"To live in the same town as Joe was incredible. Here was this guy who was very close to my age, who lived nearby, he could play, and he had the same passion for the guitar as I did. What are the chances of that happening? Pretty slim. I think it was my destiny that Joe would guide me and teach me things that I still carry with me to this day. My lessons with Joe were so important to me; they were sacred. We formed a very intimate relationship. Our lessons gradually took on the format of jam sessions. Joe was still my teacher, but he became my very close friend, someone I could be comfortable around."

Will Eric Johnson be one of the unannounced special guests at A Benefit For Cliff II? Satch and Vai aren't telling...

"I still feel that way. When we play together now, we're communicating. We're listening to each other, talking to each other through our instruments. It's a very special bond we have, and I'm incredibly lucky to have somebody like Joe in my life."

Joe…can you top that?

[laughs] Satriani: "Geez, I don't know. That was…that was very nice. [pauses] Just thinking back to those days, when the two of us would play together, and we were so young…it really fills me with such wonderful memories.

"My experiences of playing with Steve in those early days were so multi-layered. Not only was I witnessing the coming of age of this new musician who was going to be this fountain of just mind-blowing stuff - I could see it happening right in front me, and it was so exciting, like, 'Whoa, check this guy out!' - but I found somebody who made me feel good about being a musician myself. His enthusiasm and every advancement he made fueled my own passion and desire and joy about playing the guitar.

"We still have that. Even now, when we play together and do concerts, it's like a continuation of those times when we were teenagers. True, it's not a student-and-teacher thing anymore; now, we're two guys who have a way of communicating with each other, and we do it intuitively. It's really remarkable. When I see and hear what Steve does on stage, I almost feel like I have to go out into the audience and tell people, 'Do you see what is happening before you? Check that guy out!'" [laughs]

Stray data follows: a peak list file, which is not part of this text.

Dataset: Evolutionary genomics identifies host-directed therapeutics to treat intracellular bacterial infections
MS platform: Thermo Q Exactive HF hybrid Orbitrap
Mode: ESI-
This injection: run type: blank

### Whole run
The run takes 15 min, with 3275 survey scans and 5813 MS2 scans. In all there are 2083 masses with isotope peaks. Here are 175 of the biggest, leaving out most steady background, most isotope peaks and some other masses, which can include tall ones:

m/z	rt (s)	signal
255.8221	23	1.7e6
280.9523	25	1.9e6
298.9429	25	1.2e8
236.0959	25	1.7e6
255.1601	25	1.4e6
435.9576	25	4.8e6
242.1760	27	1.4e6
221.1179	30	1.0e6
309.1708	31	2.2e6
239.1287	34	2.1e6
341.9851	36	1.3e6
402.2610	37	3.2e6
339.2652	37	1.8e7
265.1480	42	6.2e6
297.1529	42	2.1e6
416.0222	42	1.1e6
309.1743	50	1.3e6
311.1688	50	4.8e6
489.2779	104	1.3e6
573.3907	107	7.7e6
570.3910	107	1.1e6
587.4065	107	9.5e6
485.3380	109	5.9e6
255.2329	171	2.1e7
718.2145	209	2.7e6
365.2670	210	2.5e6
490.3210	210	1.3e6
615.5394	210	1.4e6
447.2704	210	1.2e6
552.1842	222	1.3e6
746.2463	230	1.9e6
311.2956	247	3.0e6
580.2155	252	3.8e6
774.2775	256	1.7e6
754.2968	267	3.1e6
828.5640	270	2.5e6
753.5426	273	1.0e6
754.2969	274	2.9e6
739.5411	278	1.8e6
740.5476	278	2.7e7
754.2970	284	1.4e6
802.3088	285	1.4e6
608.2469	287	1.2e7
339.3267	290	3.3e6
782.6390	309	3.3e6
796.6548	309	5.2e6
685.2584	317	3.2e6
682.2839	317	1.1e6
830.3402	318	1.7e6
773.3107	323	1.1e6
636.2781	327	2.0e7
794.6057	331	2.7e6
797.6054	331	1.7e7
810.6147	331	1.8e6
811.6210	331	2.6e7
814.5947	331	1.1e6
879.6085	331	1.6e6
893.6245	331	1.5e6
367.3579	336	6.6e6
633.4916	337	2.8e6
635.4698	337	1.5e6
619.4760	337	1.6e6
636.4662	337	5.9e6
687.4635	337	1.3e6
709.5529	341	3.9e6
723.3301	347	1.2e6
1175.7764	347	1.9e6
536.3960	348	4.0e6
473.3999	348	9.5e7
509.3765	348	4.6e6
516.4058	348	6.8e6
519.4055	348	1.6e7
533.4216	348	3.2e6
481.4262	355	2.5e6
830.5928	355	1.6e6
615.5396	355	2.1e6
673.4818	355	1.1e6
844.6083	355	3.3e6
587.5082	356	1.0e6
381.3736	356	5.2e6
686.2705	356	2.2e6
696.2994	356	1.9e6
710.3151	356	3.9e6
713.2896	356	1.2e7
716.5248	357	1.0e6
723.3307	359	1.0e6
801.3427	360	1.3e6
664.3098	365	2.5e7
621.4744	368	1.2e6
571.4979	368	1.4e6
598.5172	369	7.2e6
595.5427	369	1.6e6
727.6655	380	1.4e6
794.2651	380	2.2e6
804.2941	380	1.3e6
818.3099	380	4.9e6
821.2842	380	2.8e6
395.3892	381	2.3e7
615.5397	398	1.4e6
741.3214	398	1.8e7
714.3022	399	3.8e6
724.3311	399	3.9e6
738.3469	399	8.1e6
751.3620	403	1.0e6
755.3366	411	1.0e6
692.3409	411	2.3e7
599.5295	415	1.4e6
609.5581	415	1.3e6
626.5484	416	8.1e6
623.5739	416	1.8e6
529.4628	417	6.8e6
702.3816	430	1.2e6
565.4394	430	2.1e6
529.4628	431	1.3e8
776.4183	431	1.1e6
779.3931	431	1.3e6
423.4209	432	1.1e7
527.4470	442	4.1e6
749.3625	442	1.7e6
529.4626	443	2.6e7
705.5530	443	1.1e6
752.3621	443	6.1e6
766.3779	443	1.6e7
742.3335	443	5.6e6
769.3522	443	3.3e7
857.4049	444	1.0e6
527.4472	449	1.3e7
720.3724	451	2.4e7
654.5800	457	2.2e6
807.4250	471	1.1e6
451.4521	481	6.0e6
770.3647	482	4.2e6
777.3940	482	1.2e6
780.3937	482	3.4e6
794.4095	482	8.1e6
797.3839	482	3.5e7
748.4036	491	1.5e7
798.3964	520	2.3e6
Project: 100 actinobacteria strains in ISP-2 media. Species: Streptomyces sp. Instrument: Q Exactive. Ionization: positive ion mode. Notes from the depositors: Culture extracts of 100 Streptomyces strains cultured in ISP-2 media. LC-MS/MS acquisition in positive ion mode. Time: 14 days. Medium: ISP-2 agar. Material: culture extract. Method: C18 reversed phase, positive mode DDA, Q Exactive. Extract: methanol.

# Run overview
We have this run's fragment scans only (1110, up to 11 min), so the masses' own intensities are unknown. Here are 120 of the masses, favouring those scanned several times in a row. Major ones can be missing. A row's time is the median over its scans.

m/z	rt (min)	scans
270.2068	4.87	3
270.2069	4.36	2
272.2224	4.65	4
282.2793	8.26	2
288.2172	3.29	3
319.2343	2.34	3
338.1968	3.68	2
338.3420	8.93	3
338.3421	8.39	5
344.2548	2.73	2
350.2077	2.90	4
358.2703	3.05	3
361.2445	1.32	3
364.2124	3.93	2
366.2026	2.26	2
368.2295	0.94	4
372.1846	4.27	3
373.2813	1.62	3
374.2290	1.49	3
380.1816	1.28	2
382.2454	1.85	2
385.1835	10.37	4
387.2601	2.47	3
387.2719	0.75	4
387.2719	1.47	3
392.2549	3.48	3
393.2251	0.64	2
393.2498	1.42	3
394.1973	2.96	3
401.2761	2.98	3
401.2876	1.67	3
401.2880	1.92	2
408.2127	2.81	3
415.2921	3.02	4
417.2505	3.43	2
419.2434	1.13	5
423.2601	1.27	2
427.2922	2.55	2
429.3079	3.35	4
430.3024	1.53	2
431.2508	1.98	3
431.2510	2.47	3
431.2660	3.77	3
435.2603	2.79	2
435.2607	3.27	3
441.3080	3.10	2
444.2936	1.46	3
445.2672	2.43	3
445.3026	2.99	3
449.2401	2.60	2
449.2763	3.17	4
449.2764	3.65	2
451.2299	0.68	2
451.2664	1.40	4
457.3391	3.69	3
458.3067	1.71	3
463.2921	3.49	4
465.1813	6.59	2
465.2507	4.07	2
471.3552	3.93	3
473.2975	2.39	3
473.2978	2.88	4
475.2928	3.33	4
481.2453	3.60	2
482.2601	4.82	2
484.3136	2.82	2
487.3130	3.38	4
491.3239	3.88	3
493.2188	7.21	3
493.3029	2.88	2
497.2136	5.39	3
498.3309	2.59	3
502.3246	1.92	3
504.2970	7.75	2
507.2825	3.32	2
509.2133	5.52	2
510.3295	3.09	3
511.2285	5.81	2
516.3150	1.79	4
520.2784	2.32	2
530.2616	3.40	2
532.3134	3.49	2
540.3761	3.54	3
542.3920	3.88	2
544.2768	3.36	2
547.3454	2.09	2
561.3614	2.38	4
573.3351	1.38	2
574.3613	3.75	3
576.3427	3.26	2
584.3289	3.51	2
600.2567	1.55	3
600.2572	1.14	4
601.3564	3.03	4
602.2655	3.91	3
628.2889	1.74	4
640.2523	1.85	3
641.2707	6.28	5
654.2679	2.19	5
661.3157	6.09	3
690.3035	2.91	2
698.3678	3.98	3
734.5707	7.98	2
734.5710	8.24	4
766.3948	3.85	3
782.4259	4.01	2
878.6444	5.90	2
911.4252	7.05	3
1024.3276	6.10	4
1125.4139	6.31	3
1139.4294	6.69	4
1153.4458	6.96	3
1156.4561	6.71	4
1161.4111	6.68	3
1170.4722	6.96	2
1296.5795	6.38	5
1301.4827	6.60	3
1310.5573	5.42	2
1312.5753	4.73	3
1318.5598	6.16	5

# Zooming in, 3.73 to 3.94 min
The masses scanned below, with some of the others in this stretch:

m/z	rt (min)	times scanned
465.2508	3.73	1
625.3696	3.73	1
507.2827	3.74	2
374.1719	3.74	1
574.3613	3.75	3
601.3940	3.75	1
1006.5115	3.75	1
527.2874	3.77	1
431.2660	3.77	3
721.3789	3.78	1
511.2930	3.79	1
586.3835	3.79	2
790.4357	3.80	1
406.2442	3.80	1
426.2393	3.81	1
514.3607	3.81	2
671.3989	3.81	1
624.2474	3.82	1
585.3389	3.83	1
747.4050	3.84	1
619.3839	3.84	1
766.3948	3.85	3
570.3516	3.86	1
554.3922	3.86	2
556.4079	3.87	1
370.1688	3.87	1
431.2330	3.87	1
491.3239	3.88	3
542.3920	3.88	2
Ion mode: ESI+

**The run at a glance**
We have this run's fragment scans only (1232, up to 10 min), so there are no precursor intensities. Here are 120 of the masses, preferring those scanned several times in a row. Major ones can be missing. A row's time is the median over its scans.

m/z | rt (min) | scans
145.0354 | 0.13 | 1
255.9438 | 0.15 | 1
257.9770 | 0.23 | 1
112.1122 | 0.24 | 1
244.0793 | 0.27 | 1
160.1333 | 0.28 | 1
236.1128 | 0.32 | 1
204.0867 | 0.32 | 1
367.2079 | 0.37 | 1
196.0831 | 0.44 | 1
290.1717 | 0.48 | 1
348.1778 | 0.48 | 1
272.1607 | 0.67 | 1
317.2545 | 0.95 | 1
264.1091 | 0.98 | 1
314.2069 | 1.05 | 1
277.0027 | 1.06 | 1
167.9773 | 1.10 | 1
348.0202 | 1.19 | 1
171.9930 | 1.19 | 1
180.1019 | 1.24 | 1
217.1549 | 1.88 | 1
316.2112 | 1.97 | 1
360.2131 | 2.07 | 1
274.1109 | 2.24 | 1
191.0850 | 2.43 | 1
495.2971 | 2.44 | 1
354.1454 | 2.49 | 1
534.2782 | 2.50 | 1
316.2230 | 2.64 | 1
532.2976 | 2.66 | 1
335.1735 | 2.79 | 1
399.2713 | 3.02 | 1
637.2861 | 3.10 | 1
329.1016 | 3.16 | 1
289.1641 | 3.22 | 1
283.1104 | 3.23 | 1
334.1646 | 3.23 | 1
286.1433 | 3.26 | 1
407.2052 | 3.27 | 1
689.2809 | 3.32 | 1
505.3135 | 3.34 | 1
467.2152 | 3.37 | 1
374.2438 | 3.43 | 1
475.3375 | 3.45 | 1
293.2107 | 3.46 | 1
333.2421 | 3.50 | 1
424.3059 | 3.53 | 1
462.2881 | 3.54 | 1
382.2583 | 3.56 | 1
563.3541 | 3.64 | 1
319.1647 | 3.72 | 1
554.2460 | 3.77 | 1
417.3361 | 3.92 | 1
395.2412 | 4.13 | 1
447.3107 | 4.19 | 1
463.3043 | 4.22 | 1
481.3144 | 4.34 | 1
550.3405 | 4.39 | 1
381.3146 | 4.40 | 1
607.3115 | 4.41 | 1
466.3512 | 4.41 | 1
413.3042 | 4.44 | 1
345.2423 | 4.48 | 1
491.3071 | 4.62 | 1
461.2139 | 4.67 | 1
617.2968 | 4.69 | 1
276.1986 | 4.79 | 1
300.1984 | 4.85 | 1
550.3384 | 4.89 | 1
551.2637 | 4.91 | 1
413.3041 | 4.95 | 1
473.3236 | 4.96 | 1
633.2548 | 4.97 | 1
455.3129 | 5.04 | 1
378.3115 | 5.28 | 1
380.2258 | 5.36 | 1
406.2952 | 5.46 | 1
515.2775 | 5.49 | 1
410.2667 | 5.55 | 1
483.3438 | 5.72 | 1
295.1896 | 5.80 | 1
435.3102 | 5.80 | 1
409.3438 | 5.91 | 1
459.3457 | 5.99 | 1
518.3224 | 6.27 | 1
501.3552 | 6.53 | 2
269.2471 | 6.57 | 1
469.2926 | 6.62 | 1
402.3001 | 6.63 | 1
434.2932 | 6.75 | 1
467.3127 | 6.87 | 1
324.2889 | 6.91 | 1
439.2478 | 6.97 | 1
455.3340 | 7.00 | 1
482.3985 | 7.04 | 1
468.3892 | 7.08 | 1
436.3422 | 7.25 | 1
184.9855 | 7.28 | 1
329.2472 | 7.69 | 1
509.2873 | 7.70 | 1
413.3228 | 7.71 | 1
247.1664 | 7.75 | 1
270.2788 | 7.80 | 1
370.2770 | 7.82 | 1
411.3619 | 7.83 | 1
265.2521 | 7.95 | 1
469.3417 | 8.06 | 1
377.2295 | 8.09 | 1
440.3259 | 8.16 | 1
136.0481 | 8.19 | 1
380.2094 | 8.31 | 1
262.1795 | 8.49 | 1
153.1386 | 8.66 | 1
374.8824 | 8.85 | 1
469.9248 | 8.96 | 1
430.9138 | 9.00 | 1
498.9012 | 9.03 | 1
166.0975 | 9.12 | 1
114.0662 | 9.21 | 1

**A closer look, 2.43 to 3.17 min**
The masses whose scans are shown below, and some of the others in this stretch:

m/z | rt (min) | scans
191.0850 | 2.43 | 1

Vai: "Way too kind, Joe. But I would say the very same thing about you."

Well, it sounds like the concert you're putting on for Cliff is going to be quite an amazing time.

Satriani: "Once we figure out the setlist, it will be. [laughs] I think what we're all learning here is that anything can happen and probably will. It's going to be one of those incredible nights where we just play and play until they pull the electricity on us."

And, of course, you're going to be doing a webcast of the event, and you're going to set up a way for people who can't make the actual show to make donations.

Vai: "That's right. In addition, we'll be auctioning off some very special guitars. Cliff is very near and dear to us, so we certainly want to do all we can to raise as much money for him. He's helped us out in ways that I can't even put into words. Like I said before, whatever we can do for him, we're there. He's certainly been there for us."

Joe Bosso

Joe is a freelance journalist who has, over the past few decades, interviewed hundreds of guitarists for Guitar WorldGuitar PlayerMusicRadar and Classic Rock. He is also a former editor of Guitar World, contributing writer for Guitar Aficionado and VP of A&R for Island Records. He’s an enthusiastic guitarist, but he’s nowhere near the likes of the people he interviews. Surprisingly, his skills are more suited to the drums. If you need a drummer for your Beatles tribute band, look him up.